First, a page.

“Papua New Guinea lacks a reading culture. Being predominantly an oral culture is no excuse for the times we live in. For mass consumption, therefore, the country's educated elite, the so-called literate few, gets spoon fed by the internet and social media.
“Ask the average PNG citizen in the street what a novel is and s/he won't have a clue what you're talking about. This confirms that the whole nation is illiterate. Sad. To be literate, you must write and you must read books - using your own head.”
- Russell Soaba, Facebook, 3 December 2016
RUSSELL Soaba’s post on Facebook few days ago got me thinking about all the young people I see using Facebook every time I go online.
I sometimes wonder if they have nothing better to do than post a status every five minutes. I also wonder if they ever read a good book instead of being online all the time.
A National Book Week theme in my primary school days stated: ‘Reader Today, Leader Tomorrow’. There’s a lot of truth in that. Back then we graduated from high school and university without Facebook and mostly without the internet.
I had my own small library in primary and high school. There had been a container of books donated to Alotau General Hospital where my parents worked, and Dad collected several cartons of books for me to read.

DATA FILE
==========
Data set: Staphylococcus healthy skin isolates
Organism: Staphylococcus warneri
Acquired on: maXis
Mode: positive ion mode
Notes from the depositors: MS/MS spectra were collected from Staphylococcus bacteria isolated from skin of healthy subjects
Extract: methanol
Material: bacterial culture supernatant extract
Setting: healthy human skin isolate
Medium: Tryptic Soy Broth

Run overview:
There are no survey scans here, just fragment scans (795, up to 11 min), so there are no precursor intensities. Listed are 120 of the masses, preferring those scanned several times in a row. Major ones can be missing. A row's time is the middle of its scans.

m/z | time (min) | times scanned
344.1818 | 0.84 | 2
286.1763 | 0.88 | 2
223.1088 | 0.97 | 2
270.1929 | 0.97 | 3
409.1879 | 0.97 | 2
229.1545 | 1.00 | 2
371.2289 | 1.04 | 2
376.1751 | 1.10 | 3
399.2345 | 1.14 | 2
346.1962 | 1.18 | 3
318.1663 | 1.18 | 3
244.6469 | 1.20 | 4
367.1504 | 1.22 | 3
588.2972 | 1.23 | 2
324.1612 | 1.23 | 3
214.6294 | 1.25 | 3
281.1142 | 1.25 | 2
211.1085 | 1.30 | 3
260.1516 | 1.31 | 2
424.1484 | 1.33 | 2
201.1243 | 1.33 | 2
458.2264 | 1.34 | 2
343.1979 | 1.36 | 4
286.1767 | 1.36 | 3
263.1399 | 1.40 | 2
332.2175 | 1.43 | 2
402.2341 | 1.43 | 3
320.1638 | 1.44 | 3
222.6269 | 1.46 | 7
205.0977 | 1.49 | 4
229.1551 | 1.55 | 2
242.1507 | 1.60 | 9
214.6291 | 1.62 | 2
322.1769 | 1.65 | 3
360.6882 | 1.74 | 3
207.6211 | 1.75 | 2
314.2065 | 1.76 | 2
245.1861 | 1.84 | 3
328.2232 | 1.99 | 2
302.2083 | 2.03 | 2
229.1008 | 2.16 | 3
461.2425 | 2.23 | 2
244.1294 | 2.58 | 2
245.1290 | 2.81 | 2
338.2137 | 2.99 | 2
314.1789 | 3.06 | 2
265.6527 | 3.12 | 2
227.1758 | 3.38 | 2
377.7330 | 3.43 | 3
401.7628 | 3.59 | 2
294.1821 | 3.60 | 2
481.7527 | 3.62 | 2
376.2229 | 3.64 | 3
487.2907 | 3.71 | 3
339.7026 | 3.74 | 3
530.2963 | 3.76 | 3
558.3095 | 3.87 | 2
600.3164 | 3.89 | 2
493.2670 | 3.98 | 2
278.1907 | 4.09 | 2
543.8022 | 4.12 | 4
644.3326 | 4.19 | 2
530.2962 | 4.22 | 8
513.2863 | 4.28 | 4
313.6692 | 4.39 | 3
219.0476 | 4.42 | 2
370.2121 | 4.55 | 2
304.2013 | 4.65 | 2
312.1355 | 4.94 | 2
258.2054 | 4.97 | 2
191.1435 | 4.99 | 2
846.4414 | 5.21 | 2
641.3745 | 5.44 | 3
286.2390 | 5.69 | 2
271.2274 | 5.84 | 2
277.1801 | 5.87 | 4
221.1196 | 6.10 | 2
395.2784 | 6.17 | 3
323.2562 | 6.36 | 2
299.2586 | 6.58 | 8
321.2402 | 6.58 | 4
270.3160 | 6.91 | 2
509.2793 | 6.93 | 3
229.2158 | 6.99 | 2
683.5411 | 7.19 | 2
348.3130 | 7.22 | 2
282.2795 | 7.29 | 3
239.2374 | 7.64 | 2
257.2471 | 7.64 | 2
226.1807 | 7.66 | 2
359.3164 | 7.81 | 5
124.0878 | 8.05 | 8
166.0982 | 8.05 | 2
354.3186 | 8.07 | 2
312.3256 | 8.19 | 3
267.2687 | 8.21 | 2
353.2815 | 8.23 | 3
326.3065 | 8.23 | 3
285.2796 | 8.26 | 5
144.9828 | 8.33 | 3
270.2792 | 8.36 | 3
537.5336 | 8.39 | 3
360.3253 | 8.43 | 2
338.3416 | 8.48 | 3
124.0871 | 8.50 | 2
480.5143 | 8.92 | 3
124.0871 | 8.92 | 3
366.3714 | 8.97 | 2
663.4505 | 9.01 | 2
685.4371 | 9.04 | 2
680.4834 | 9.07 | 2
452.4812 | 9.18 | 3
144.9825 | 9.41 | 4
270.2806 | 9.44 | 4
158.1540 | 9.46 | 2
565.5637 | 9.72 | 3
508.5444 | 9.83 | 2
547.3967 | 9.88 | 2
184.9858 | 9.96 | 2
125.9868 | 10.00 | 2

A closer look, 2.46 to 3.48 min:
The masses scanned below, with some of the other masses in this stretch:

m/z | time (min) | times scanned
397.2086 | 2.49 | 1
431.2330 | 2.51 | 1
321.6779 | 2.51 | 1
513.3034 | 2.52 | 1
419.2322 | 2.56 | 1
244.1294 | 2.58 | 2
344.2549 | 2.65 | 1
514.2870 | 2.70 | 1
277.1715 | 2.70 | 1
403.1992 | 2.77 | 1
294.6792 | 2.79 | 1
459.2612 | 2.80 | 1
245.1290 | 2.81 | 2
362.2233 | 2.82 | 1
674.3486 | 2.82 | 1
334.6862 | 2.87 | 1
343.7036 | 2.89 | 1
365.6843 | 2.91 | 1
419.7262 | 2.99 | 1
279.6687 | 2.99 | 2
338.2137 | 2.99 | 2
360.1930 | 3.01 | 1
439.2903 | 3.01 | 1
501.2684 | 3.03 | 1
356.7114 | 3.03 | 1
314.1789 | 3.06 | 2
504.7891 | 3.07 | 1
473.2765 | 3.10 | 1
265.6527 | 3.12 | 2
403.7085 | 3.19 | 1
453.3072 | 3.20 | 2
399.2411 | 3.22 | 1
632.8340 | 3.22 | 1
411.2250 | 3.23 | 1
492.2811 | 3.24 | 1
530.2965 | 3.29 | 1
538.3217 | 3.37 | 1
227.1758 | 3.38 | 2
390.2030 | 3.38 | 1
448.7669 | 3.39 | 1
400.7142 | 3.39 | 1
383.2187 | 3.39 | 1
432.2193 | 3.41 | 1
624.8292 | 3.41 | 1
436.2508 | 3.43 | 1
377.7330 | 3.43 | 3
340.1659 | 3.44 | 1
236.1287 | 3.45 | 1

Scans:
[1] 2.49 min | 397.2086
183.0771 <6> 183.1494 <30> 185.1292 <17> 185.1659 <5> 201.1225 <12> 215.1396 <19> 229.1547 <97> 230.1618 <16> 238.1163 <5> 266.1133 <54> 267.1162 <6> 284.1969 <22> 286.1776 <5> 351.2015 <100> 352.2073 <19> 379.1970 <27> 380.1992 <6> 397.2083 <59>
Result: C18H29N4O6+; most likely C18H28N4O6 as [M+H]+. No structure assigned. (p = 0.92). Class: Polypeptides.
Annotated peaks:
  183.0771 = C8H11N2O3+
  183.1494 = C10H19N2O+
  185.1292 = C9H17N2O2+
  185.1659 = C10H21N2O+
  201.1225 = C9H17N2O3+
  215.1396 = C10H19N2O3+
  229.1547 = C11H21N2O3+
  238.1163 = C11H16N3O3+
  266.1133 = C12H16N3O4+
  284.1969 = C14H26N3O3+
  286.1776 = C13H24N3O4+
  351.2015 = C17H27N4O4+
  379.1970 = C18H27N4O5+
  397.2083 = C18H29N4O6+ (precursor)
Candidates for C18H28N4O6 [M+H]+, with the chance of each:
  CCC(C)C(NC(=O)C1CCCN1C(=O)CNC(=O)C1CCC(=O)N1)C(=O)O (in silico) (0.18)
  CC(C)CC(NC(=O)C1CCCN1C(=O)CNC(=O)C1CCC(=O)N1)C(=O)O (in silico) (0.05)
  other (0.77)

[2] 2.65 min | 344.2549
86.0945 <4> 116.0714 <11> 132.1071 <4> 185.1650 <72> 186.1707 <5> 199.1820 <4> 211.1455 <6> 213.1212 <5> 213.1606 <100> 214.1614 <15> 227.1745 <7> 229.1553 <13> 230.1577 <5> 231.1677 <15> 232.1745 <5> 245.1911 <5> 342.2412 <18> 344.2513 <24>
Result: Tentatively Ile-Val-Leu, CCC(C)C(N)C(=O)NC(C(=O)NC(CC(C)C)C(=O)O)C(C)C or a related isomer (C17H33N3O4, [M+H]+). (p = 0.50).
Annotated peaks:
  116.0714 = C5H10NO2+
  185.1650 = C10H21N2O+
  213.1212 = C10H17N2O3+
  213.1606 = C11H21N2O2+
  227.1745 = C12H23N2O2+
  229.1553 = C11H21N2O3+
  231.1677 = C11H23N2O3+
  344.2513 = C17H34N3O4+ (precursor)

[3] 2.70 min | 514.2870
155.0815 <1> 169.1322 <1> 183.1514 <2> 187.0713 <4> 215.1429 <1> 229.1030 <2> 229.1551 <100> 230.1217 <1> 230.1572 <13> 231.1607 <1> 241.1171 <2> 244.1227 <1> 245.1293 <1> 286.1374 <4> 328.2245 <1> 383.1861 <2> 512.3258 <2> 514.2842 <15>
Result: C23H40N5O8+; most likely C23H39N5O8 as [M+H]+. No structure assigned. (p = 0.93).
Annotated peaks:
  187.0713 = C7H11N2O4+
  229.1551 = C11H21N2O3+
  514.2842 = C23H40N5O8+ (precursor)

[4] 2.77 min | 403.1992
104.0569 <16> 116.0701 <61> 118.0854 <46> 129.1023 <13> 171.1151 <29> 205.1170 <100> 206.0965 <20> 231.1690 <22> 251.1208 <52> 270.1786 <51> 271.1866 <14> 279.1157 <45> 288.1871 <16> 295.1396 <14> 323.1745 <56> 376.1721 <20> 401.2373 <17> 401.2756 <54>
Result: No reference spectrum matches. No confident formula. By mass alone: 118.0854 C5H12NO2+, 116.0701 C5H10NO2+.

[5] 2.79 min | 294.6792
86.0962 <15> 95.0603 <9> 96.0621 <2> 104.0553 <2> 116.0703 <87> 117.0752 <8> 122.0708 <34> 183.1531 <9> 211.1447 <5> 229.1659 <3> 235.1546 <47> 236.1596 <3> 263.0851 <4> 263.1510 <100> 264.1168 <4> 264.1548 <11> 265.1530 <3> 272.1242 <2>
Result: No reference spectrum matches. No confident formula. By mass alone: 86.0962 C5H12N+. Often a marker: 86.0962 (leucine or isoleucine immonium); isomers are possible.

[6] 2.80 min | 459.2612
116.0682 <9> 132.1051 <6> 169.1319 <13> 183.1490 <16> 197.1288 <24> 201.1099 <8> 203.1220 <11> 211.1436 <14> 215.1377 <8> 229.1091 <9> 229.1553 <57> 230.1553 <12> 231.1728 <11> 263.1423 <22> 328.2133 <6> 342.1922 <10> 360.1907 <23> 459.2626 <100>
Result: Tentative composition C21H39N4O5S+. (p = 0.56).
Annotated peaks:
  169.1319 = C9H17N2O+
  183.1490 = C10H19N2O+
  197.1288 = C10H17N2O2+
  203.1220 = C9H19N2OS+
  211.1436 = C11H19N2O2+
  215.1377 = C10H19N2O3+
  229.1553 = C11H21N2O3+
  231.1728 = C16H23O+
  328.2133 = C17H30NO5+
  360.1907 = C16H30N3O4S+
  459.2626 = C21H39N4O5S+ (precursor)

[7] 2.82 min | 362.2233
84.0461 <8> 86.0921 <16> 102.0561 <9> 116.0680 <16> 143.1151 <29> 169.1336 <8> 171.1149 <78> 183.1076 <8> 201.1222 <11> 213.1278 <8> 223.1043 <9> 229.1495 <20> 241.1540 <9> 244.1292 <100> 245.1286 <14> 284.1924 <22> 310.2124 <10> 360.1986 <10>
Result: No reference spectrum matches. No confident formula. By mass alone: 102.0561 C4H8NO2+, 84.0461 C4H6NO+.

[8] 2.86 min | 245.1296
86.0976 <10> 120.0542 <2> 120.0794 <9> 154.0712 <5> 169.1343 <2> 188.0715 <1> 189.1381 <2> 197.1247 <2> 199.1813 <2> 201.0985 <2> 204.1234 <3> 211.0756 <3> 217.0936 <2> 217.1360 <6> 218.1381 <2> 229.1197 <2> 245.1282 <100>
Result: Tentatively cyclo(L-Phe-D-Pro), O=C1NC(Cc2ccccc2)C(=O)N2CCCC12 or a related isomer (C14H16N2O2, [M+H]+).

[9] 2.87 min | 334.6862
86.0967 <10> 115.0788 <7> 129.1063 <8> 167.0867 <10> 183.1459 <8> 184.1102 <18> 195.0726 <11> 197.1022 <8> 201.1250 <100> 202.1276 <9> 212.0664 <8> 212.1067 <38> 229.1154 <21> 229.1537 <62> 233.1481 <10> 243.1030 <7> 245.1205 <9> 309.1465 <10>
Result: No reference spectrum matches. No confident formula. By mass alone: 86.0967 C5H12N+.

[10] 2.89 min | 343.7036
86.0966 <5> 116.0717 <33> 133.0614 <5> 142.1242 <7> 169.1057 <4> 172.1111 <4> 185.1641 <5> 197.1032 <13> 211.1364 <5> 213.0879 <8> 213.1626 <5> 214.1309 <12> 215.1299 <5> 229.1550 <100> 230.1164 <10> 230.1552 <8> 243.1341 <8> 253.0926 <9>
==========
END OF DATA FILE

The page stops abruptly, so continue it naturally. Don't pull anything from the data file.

The floating bookshop, MV Doulos, visited Alotau in 1994, 1997 and 2007 and I had the opportunity to buy as many books as I could afford. Dad built book shelves to hold all my books.
I had books on astronomy, science, geography, dieting, home economics and poetry as well as novels and much else.
I read Red Riding Hood, Snow White and the Seven Dwarfs, Peter Pan, Goldilocks, Rumpelstiltskin, Pinocchio, The Pied Piper of Hamelin, Animal Farm, Island of the Blue Dolphins, Robinson Crusoe, Around the World in Eighty Days, Jack and the Beanstalk, Puss in Boots, The Three Musketeers and so many other books on all sorts of subjects.
If you visit my parents’ house in Alotau, you'll see my small library of books still there in the living room. I left it for my younger siblings to read. I hope they treasure the books like I did.
I wasn't surprised to hear that University of Papua New Guinea students this year were allowed to continue to second semester irrespective of their low Grade Point Average. About half the students would have failed but were allowed to continue so they'll be graduating next year.
But will they prove their worth in the jobs market? Or are we mass producing half-baked graduates at the expense of quality?
Even on social media, many university graduates cannot structure original and intelligent posts. They are fond of 'copy-paste' so they appear smart and wise on Facebook!
To be literate not only means reading and speaking English in a fancy accent. It also entails writing, including writing books. We can't afford for outsiders to be the only ones to write about us. We have to write about ourselves.